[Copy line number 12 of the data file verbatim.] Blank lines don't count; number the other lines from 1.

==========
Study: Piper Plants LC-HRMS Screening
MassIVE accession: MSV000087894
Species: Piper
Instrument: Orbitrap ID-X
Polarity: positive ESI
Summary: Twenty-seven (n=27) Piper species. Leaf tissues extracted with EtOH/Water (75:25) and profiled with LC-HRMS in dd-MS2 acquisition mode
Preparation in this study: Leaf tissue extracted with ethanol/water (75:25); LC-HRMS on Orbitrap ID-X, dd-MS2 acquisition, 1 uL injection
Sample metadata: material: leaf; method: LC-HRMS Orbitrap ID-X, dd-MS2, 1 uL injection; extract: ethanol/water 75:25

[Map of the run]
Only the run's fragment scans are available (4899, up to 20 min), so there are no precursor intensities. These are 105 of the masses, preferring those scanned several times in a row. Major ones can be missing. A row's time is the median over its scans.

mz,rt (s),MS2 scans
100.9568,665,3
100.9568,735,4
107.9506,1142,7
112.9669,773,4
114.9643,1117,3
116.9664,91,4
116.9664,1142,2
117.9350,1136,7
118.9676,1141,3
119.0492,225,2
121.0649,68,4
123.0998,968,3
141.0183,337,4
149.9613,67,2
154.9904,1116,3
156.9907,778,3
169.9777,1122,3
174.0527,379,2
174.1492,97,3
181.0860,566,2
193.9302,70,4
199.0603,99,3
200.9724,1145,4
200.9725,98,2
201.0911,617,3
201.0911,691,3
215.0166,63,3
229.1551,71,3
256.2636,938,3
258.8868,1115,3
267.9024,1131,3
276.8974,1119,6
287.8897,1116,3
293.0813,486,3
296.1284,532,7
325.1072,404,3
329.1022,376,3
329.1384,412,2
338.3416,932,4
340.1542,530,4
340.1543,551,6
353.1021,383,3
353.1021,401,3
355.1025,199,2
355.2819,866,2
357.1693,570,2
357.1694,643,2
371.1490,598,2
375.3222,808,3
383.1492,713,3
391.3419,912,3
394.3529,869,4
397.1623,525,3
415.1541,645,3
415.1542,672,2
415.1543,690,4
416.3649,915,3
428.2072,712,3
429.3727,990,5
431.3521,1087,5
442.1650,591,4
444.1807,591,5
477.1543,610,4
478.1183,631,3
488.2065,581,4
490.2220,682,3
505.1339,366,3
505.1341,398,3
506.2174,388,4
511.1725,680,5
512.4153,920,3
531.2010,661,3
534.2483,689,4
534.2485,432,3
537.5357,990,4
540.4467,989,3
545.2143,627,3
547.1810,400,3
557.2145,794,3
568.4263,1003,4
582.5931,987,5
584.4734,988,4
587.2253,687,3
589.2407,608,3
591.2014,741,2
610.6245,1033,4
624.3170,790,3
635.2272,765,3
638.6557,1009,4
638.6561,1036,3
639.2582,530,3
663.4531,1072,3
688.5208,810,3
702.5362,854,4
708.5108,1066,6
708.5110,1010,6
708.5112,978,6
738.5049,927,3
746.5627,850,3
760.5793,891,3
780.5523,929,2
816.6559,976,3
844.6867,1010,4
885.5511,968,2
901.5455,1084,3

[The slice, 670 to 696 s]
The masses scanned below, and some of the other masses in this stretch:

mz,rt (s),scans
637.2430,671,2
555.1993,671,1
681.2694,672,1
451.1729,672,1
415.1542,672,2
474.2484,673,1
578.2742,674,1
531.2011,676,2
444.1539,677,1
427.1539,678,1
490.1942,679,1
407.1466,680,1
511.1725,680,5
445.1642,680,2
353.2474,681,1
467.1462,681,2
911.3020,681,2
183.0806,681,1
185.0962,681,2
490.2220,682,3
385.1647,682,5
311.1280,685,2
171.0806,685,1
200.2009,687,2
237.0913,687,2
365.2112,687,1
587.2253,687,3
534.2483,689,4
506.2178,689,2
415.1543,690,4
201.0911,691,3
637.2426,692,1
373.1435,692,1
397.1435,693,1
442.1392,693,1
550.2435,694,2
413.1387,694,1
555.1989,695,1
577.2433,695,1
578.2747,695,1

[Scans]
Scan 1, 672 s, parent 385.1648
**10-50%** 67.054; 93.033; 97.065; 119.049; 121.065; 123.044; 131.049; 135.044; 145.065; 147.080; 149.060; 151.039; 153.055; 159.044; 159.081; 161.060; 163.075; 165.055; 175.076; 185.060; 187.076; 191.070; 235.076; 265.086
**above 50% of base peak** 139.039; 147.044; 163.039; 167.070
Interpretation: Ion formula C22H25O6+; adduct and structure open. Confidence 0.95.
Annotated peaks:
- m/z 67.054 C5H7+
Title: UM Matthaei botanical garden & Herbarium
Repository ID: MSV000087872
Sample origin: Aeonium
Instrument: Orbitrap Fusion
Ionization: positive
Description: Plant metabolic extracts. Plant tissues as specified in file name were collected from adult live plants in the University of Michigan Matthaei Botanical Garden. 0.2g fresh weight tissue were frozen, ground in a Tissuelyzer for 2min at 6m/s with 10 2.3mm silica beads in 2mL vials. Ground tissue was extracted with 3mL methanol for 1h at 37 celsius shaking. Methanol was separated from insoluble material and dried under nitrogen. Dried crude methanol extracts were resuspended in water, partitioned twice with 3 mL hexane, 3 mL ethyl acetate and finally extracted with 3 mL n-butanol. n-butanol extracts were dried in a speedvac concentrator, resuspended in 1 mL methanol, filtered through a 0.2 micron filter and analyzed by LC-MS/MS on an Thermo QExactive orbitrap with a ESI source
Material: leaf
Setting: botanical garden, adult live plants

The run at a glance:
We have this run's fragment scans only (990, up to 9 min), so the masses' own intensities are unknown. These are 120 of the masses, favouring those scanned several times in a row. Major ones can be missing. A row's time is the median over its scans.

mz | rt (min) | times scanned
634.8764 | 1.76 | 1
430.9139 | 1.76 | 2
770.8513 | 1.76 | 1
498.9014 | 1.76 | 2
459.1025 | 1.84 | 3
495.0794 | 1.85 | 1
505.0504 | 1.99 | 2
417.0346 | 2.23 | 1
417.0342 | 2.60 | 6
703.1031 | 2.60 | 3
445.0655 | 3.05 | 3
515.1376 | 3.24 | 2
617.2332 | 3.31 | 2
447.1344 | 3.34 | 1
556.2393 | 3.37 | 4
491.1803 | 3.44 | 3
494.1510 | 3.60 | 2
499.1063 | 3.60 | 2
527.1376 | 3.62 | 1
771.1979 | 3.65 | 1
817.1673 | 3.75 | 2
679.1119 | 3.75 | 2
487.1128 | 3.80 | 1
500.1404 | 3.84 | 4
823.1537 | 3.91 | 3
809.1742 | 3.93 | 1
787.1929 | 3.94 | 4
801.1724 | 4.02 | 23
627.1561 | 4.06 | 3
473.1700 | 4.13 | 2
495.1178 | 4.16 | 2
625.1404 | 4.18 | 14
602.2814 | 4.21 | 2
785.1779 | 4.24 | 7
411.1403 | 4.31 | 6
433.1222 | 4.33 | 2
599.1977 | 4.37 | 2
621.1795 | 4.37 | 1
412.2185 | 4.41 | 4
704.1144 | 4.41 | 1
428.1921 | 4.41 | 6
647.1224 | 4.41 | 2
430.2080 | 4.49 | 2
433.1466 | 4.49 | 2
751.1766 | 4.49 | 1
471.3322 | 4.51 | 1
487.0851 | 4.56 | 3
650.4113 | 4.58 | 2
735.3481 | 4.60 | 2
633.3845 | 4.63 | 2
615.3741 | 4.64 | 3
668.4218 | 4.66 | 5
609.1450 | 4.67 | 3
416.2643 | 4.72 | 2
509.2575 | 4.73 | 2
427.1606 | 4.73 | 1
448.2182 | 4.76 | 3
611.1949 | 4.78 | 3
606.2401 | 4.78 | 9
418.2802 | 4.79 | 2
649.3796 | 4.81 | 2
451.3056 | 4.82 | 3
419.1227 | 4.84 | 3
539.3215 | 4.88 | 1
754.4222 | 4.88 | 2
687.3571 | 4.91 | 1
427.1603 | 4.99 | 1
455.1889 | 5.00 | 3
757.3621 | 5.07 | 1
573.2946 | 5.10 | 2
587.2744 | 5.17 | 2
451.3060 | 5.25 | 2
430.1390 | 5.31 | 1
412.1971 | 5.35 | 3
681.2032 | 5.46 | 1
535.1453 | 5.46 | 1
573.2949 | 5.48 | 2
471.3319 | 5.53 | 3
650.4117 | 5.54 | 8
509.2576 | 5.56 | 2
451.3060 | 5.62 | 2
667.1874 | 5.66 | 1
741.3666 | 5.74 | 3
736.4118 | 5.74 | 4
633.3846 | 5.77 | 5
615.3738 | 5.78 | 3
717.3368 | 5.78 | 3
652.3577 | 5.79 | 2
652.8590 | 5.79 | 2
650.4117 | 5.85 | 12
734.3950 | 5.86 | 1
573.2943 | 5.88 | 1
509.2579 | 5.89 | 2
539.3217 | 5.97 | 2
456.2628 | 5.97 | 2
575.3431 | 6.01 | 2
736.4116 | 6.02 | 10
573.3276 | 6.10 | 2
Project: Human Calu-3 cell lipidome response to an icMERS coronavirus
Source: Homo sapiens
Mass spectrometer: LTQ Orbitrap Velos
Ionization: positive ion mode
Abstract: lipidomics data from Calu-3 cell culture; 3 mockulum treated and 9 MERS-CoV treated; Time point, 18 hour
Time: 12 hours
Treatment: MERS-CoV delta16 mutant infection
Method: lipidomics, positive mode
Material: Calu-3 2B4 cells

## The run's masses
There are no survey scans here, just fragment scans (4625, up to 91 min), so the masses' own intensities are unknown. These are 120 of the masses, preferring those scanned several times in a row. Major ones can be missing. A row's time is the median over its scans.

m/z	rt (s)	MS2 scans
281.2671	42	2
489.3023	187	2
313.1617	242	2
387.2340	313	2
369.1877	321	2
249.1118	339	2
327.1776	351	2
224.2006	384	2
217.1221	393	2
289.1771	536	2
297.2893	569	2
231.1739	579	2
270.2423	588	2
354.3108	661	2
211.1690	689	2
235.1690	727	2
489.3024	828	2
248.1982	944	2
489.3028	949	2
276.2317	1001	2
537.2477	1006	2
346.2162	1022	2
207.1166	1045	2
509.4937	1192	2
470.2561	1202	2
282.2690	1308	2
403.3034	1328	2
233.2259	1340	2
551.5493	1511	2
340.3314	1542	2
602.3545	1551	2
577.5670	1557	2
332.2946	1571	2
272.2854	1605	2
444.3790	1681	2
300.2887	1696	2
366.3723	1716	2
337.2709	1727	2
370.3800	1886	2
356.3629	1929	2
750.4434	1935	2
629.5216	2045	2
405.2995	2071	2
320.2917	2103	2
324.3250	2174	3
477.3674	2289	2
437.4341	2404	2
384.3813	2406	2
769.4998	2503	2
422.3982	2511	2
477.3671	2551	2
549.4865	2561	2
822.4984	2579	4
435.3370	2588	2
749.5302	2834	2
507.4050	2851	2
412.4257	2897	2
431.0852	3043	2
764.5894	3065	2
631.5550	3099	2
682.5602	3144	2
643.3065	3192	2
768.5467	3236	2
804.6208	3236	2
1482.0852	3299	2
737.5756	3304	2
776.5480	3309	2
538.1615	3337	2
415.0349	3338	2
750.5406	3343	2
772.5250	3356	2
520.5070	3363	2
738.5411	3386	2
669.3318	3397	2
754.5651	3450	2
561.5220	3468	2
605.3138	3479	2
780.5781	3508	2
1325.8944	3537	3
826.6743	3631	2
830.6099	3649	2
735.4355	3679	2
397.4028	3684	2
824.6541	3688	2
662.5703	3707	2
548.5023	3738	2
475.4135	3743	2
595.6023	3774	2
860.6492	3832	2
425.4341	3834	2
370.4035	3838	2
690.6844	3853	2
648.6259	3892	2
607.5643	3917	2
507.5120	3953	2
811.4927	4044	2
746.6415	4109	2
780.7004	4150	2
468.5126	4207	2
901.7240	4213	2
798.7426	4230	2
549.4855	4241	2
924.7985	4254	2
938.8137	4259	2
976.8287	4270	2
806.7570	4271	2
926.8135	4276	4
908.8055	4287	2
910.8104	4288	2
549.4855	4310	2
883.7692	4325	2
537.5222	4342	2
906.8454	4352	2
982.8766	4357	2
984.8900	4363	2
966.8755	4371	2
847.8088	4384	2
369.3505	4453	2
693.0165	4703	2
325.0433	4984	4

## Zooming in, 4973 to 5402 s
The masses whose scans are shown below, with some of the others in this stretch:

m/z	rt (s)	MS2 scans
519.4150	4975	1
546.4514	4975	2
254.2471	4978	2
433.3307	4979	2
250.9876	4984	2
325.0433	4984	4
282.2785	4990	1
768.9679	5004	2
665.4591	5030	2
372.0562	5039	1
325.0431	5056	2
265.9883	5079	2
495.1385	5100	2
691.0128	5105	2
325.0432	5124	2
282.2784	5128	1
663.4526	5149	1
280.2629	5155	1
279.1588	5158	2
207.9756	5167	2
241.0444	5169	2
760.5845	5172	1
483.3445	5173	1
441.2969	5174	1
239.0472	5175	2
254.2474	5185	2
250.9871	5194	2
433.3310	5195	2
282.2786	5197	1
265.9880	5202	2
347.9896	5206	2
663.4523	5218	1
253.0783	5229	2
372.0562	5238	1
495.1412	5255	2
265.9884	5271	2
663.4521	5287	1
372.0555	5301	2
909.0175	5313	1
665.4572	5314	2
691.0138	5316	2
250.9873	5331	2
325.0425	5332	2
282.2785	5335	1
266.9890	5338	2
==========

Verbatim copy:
100.9568,665,3